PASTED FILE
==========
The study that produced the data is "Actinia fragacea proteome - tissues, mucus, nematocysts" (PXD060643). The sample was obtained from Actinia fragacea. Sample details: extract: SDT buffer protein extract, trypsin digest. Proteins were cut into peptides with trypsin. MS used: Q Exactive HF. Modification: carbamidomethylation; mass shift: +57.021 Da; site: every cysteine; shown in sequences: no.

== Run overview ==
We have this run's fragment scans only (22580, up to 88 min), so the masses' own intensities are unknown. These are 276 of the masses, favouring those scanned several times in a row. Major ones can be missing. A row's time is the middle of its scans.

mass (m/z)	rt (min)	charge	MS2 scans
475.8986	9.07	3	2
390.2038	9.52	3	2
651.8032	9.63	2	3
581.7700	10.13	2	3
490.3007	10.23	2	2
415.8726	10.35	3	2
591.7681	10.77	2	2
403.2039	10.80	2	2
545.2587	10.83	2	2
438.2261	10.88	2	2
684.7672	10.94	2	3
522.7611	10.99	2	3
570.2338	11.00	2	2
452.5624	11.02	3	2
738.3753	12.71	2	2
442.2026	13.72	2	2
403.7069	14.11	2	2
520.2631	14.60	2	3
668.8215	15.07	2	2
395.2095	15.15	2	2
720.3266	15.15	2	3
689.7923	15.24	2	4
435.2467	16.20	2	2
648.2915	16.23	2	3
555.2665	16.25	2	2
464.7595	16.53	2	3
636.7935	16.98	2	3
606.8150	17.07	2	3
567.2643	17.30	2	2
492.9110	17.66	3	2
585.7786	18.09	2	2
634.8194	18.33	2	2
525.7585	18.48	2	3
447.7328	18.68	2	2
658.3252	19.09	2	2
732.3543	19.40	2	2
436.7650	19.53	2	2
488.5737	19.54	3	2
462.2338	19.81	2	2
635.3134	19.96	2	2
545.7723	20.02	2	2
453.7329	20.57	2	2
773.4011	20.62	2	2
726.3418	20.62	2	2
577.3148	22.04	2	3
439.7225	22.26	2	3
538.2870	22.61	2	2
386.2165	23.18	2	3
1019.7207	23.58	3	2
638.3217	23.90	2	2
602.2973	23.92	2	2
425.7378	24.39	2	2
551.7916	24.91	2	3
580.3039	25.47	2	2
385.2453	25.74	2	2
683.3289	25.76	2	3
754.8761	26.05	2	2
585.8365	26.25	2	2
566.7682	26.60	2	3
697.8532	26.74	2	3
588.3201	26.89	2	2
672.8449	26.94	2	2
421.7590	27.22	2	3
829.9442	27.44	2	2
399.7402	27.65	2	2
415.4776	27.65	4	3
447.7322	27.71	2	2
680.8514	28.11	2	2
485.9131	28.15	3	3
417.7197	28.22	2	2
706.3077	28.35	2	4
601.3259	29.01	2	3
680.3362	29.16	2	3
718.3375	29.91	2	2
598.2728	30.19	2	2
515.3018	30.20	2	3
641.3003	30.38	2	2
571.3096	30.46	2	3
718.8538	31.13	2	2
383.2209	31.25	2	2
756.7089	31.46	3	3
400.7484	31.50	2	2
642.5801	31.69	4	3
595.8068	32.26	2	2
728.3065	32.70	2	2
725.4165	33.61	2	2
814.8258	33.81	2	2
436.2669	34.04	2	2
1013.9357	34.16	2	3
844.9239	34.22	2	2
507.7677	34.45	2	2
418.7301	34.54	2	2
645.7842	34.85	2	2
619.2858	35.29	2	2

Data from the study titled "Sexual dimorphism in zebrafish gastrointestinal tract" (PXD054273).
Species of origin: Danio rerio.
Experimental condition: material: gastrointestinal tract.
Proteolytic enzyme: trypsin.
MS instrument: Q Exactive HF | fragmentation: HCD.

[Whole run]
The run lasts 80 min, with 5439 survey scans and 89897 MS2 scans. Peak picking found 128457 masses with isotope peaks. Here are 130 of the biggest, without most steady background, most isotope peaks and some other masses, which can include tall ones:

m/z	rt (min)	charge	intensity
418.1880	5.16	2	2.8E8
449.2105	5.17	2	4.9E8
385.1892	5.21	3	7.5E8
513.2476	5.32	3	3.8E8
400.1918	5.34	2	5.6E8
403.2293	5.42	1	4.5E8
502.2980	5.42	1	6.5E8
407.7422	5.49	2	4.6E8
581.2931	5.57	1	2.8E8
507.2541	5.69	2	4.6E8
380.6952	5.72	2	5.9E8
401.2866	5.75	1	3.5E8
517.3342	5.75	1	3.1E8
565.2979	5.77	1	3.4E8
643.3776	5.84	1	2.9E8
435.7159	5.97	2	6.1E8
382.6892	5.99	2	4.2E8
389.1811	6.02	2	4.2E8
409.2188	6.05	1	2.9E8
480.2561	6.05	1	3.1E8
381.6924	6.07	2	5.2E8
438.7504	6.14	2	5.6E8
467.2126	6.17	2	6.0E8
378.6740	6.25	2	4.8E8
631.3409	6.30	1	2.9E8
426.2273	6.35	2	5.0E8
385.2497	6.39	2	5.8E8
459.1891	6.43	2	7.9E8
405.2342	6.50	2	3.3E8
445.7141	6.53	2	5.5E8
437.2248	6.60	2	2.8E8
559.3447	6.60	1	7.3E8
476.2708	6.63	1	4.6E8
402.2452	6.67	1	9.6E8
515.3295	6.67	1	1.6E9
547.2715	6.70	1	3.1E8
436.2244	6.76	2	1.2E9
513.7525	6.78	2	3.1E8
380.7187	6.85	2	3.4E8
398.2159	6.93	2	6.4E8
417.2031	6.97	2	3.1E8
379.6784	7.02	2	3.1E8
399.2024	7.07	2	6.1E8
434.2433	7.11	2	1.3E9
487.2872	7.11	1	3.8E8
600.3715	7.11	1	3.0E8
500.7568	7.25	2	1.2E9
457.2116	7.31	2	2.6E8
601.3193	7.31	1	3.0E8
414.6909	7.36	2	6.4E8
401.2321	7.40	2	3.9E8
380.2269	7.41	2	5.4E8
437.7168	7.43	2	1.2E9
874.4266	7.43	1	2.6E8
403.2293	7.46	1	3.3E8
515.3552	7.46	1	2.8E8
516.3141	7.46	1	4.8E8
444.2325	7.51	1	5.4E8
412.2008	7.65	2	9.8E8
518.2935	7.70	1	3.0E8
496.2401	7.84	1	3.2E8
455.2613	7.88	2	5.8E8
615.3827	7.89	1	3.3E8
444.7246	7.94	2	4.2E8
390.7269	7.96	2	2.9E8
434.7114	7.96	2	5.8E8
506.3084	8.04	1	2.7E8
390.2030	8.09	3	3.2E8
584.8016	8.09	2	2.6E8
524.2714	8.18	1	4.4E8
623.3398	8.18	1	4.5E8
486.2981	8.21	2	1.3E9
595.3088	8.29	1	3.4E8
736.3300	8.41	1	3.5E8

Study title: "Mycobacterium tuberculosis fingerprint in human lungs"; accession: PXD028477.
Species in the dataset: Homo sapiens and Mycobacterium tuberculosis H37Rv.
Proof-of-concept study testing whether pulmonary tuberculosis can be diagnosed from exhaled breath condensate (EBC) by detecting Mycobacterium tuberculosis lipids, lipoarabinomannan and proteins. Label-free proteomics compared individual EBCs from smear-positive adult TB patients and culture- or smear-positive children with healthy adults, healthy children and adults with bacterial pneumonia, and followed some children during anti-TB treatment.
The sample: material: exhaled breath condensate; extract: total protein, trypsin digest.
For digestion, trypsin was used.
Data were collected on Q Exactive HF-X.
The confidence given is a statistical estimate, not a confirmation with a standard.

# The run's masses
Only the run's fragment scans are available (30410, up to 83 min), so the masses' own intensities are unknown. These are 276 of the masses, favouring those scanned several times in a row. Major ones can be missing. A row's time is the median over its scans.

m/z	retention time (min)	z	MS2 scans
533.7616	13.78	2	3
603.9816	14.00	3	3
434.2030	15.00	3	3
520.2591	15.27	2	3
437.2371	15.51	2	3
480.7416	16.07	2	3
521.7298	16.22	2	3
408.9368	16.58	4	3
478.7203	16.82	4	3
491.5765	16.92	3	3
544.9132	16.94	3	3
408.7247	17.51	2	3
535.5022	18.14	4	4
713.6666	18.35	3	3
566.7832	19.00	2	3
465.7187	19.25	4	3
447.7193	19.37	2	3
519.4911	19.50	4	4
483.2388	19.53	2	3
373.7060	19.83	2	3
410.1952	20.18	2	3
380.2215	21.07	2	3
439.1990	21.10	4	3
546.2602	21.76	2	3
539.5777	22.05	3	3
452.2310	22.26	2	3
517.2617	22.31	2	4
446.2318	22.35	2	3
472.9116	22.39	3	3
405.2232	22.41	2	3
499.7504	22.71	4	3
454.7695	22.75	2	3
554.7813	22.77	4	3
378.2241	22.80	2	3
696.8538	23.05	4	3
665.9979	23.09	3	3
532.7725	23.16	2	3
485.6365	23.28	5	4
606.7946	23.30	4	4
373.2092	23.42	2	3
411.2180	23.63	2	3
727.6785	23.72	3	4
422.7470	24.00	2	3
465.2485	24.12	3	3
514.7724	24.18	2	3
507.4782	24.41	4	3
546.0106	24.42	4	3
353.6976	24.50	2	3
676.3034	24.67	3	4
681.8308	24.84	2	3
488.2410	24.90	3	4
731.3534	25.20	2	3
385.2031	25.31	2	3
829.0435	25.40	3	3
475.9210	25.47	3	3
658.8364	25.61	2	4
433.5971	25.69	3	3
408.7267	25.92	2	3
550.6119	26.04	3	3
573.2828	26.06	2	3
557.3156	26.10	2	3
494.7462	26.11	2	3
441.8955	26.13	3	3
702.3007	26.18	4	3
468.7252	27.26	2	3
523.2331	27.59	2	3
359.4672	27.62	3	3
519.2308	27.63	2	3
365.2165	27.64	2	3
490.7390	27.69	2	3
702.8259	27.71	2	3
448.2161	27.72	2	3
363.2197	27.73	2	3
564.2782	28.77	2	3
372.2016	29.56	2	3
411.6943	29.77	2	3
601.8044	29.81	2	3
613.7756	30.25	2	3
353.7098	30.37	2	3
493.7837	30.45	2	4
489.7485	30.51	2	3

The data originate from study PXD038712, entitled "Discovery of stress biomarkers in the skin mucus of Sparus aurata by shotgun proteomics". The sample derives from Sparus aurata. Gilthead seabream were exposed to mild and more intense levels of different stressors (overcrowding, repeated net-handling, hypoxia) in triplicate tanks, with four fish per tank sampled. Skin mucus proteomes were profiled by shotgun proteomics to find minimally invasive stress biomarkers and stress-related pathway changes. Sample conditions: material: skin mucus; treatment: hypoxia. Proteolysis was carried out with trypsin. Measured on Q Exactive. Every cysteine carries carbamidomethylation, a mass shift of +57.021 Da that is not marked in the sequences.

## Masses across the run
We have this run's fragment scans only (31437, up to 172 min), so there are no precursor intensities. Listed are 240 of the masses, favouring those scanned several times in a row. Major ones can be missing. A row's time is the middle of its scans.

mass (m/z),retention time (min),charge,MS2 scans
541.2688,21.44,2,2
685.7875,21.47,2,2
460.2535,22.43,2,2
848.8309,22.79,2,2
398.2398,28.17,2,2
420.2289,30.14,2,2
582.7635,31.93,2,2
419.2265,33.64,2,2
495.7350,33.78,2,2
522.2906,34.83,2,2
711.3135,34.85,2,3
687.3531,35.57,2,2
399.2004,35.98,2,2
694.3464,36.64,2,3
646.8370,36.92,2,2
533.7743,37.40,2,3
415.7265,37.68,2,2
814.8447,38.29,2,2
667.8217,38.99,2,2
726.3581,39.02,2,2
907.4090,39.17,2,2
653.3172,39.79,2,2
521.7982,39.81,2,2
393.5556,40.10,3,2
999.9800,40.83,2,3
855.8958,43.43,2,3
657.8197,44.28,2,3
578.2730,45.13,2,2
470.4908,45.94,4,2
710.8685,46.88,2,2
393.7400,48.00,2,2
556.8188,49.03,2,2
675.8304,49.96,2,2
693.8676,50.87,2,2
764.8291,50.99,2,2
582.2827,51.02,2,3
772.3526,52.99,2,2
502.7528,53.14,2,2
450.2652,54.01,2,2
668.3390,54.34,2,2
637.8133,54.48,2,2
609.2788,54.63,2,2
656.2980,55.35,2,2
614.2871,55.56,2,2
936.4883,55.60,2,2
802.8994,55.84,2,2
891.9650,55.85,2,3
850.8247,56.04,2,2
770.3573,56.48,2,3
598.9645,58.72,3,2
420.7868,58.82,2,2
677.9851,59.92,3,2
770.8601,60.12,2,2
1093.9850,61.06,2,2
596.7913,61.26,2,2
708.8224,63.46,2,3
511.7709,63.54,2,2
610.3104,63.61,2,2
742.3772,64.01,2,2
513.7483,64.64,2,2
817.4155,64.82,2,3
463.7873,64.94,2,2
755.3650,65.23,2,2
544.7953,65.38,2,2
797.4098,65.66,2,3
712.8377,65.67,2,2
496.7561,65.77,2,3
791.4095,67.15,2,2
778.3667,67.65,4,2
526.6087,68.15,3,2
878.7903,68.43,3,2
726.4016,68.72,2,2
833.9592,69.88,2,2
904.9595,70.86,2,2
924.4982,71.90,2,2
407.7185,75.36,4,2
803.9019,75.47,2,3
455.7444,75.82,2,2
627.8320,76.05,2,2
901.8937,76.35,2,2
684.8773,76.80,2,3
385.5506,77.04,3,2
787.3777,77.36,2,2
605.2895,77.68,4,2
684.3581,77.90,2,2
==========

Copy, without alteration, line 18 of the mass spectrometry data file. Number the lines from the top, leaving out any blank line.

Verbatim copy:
452.5624	11.02	3	2